Il y a donc plus qu'une intolérable soumission dont au demeurant Faiza M. serait victime. Il y a cette donnée qu'un tel couple imposant à la vue de tous une femme ainsi dissimulée transgresse ce qui constitue le fondement d'une société civilisée : que la liberté n'a pas de sens si elle enterre physiquement l'un, de son vivant, quand l'autre bénéficie de la lumière. J'ajoute que la preuve la plus significative de ce que j'avance résulte du malaise qu'autrui éprouve devant une telle dénaturation de l'humain. Qui n'a ressenti, non seulement de l'étrangeté mais de la répulsion devant une négation aussi construite et consentie de la transparence du visage, devant la prison que le corps s'était constitué lui-même au milieu de la liberté, belle ou laide, de tous les autres ? Puis-je dire que plus d'une fois, rêvant de remplacer la nuit par le jour, j'ai eu envie d'arracher et de montrer ?

C'est un cas d'école que cette burqa. Rien ne mérite plus d'être expliqué et justifié que ce qui nous semble aller de soi. Il faut s'acharner à montrer que le particulier des croyances ne nous importe que dans la mesure où l'universel est trahi, où il dénature l'universel. Le Conseil d'Etat a rendu l'arrêt qui convenait.

Au fond, contre toutes les burqas du monde, d'abord la beauté et l'humanité de visages nus.

Denaturation, strangeness, repulsion, betrayal of the universal. I find this flabbergasting in its excess.

Arbitrariness and Assimilation

Now that the Conseil d'État has declared that assimilation to French values requires a certain moderation in religious practice as well as acceptance of the principle of equality of the sexes, prefects are free, under a recently instituted policy revision, to deny applications for citizenship on their own arbitrary appreciation of the candidate's "degree of assimilation." This judgment is based on entretiens d'assimilation at the prefectoral level. Immigration expert Patrick Weil is critical of the resulting arbitrariness of the decision. The principle of equality is thus on the one hand extolled, on the other hand ignored in the actual practice of judging whether candidates meet the expected criteria.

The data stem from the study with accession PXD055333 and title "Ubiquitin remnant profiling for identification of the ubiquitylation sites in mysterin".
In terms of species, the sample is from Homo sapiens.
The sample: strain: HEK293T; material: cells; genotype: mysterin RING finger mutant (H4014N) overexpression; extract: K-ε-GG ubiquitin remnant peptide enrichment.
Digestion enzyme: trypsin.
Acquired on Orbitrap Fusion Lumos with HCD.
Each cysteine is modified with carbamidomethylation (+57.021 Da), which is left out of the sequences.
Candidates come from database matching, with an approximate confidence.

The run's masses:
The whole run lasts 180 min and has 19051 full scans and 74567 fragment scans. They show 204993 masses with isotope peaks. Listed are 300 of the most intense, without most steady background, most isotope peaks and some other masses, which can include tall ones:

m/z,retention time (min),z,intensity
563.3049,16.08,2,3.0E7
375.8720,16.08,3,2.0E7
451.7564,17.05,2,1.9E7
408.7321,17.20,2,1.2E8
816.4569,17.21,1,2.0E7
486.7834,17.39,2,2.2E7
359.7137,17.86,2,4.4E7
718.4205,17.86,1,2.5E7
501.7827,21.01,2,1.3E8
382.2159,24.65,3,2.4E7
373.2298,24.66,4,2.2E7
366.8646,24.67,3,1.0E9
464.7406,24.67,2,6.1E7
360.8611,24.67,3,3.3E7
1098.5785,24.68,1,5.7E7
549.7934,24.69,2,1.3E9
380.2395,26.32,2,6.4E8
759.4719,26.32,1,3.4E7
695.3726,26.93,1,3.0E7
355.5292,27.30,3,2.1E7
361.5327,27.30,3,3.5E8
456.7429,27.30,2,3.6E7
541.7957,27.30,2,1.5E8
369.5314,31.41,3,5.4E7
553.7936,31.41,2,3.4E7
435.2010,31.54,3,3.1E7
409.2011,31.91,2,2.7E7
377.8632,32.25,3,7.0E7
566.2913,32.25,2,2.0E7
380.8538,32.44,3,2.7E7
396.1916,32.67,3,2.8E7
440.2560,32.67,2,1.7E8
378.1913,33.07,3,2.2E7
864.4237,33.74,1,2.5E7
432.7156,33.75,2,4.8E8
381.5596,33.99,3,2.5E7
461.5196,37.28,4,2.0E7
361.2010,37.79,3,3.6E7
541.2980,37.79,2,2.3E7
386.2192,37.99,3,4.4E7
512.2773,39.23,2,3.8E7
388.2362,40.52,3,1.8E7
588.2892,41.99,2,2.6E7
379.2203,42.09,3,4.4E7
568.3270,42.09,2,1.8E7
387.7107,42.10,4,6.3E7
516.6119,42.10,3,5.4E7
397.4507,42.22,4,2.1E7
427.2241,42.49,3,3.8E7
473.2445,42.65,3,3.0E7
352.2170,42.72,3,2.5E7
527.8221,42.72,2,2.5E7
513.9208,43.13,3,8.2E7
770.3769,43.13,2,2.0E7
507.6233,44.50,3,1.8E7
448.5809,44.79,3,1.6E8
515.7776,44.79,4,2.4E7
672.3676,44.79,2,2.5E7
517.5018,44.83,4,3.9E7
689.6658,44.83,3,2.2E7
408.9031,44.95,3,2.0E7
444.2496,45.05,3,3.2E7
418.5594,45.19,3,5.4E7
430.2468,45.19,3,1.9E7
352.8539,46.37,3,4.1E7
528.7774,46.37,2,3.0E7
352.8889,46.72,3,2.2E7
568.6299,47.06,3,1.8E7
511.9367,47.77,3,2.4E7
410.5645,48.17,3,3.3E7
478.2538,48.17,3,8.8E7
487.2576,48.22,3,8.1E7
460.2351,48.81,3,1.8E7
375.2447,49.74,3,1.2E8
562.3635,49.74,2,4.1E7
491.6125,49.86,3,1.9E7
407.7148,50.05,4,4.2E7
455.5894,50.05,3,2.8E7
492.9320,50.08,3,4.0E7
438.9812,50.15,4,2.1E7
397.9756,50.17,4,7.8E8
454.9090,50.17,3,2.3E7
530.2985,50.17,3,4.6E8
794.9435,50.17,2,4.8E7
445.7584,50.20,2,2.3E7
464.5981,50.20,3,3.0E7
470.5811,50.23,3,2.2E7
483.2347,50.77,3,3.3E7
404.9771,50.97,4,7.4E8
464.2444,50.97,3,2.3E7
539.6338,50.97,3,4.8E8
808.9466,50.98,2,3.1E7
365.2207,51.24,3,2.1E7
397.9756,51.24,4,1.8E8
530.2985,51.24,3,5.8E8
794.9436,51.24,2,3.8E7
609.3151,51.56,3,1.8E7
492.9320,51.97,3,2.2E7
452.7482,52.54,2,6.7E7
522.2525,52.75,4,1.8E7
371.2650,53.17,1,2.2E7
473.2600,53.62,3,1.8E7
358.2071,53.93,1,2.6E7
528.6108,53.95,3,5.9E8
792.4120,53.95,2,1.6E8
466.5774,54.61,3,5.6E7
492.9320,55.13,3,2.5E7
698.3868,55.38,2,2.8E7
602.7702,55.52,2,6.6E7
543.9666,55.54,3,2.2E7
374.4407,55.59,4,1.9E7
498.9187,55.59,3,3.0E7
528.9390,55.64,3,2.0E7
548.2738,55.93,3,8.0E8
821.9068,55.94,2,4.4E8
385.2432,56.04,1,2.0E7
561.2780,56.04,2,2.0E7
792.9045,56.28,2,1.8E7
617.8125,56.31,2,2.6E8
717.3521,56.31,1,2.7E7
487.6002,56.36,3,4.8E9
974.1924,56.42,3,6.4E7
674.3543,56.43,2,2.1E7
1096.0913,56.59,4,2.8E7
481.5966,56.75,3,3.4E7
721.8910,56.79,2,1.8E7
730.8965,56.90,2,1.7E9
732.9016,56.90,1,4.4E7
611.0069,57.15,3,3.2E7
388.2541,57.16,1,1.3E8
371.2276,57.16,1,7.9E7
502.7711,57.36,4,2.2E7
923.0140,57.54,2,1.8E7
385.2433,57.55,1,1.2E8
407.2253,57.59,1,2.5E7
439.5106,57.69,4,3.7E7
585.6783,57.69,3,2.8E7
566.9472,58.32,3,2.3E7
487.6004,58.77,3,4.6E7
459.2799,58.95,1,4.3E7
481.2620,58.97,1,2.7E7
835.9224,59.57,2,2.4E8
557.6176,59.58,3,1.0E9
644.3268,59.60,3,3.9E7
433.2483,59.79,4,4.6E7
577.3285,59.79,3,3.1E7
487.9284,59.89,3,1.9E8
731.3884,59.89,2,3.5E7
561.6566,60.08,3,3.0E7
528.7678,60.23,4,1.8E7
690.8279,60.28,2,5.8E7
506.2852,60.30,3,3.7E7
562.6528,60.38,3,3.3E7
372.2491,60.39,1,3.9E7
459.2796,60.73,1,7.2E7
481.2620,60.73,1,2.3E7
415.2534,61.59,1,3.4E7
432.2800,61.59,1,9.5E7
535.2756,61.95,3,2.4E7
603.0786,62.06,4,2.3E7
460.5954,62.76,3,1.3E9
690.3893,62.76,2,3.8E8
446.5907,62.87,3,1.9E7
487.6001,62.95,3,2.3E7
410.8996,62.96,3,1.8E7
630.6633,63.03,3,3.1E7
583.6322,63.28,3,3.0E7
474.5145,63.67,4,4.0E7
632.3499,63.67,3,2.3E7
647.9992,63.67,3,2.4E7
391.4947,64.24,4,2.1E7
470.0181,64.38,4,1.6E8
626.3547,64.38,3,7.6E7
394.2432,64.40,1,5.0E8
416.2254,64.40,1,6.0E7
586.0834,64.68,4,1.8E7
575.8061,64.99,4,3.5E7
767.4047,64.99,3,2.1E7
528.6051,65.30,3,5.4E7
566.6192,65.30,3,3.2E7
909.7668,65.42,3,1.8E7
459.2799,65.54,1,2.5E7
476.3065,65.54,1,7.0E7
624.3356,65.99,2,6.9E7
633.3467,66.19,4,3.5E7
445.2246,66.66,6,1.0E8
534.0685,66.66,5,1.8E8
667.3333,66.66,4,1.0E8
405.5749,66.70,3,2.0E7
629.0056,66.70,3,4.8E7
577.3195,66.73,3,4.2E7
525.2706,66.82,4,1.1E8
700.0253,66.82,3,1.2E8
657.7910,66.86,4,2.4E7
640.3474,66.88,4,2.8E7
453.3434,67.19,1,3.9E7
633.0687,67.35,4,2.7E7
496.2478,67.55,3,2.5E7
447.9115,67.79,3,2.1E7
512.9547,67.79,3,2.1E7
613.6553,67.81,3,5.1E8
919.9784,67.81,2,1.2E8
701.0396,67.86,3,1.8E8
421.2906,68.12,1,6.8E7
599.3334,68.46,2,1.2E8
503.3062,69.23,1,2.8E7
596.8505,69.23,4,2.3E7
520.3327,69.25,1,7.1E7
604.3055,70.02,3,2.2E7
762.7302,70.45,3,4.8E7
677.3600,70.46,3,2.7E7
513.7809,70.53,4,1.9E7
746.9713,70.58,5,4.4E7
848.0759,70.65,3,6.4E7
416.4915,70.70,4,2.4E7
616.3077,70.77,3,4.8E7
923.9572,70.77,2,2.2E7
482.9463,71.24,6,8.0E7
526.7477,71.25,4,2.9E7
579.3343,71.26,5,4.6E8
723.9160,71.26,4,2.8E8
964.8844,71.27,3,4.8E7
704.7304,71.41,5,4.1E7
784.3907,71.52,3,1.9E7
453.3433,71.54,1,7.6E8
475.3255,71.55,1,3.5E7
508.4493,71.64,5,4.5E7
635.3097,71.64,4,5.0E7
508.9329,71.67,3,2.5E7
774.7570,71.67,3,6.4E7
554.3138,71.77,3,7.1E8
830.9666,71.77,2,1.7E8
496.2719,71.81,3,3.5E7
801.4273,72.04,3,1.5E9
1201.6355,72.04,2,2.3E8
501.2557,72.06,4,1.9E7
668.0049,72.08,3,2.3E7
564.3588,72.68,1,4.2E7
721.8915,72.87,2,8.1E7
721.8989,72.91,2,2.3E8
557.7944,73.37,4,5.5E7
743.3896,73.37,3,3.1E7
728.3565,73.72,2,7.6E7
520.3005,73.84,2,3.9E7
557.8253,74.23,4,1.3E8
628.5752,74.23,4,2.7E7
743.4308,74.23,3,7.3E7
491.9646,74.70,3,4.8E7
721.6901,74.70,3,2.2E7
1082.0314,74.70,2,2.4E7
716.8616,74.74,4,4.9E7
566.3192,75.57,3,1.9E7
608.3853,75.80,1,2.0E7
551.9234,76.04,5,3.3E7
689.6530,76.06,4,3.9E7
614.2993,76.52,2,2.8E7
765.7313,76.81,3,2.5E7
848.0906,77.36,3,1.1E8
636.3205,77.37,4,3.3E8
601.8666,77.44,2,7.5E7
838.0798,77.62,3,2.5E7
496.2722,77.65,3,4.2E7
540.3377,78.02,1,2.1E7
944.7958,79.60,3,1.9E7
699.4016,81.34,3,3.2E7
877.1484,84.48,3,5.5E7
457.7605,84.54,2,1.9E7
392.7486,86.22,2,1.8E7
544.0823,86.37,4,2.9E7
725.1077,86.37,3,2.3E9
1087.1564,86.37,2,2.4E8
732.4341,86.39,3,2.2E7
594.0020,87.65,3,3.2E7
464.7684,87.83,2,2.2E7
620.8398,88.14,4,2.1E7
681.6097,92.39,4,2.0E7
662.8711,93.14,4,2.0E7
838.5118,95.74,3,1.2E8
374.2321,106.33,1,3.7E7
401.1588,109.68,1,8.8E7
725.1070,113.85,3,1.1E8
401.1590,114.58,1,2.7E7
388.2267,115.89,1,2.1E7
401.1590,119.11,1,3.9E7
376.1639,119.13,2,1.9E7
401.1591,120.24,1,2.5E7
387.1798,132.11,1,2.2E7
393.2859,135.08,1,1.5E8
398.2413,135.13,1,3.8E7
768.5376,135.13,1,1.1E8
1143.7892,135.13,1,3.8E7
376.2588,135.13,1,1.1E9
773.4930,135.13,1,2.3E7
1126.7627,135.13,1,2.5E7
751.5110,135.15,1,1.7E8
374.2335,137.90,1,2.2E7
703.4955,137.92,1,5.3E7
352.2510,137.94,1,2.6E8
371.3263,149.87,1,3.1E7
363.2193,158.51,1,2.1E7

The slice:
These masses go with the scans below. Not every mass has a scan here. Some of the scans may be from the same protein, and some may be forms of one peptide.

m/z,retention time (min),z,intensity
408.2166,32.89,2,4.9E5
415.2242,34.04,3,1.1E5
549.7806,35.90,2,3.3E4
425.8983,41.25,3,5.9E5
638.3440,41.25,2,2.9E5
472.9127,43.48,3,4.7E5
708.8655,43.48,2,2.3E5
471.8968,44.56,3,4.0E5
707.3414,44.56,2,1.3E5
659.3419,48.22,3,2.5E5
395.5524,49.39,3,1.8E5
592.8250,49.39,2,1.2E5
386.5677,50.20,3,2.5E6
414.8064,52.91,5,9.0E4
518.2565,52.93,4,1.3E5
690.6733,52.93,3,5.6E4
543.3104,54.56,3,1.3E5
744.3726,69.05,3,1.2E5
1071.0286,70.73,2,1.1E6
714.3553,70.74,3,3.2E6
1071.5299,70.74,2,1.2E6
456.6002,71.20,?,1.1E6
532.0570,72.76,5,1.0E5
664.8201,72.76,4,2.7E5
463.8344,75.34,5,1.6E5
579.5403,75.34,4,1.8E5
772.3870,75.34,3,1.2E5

The Union for the Mediterranean

Born l'Union méditerranéenne, rebaptized l'Union pour la Méditerranée (UPM--not to be confused with UMP :)), das Ding an sich has now at last been summoned into existence with Parisian forceps and force of will. Is it a good thing? A bad thing? An indifferent thing? Only time will tell. It would be easy enough to dismiss it as the product of a fantasy of Henri Guaino, but one might have said the same thing about the European fantasy of Jean Monnet and a few others. Yet there is something compelling in the vision, as there was in the vision of Europe, if only it can be made to work (and does Europe work? the jury is perhaps still out--as Zhou Enlai said of the French Revolution, "it is too soon to know how it turned out").

In any case, Eric Le Boucher reminds us of some pertinent facts: the global economy is organizing itself in "orange slices": there is an Asian axis, a North-South-Central American axis, and a Europe-Africa-Asia Minor axis. This is not at all the clash of civilizations, the supposedly ineluctable consequence of culture, religion, and mentality, but rather the usual systole and diastole of economic growth, with a metropole and hinterland, vast demographic and geographic and wage disparities, and therefore marked differences in the relative prices of land and labor.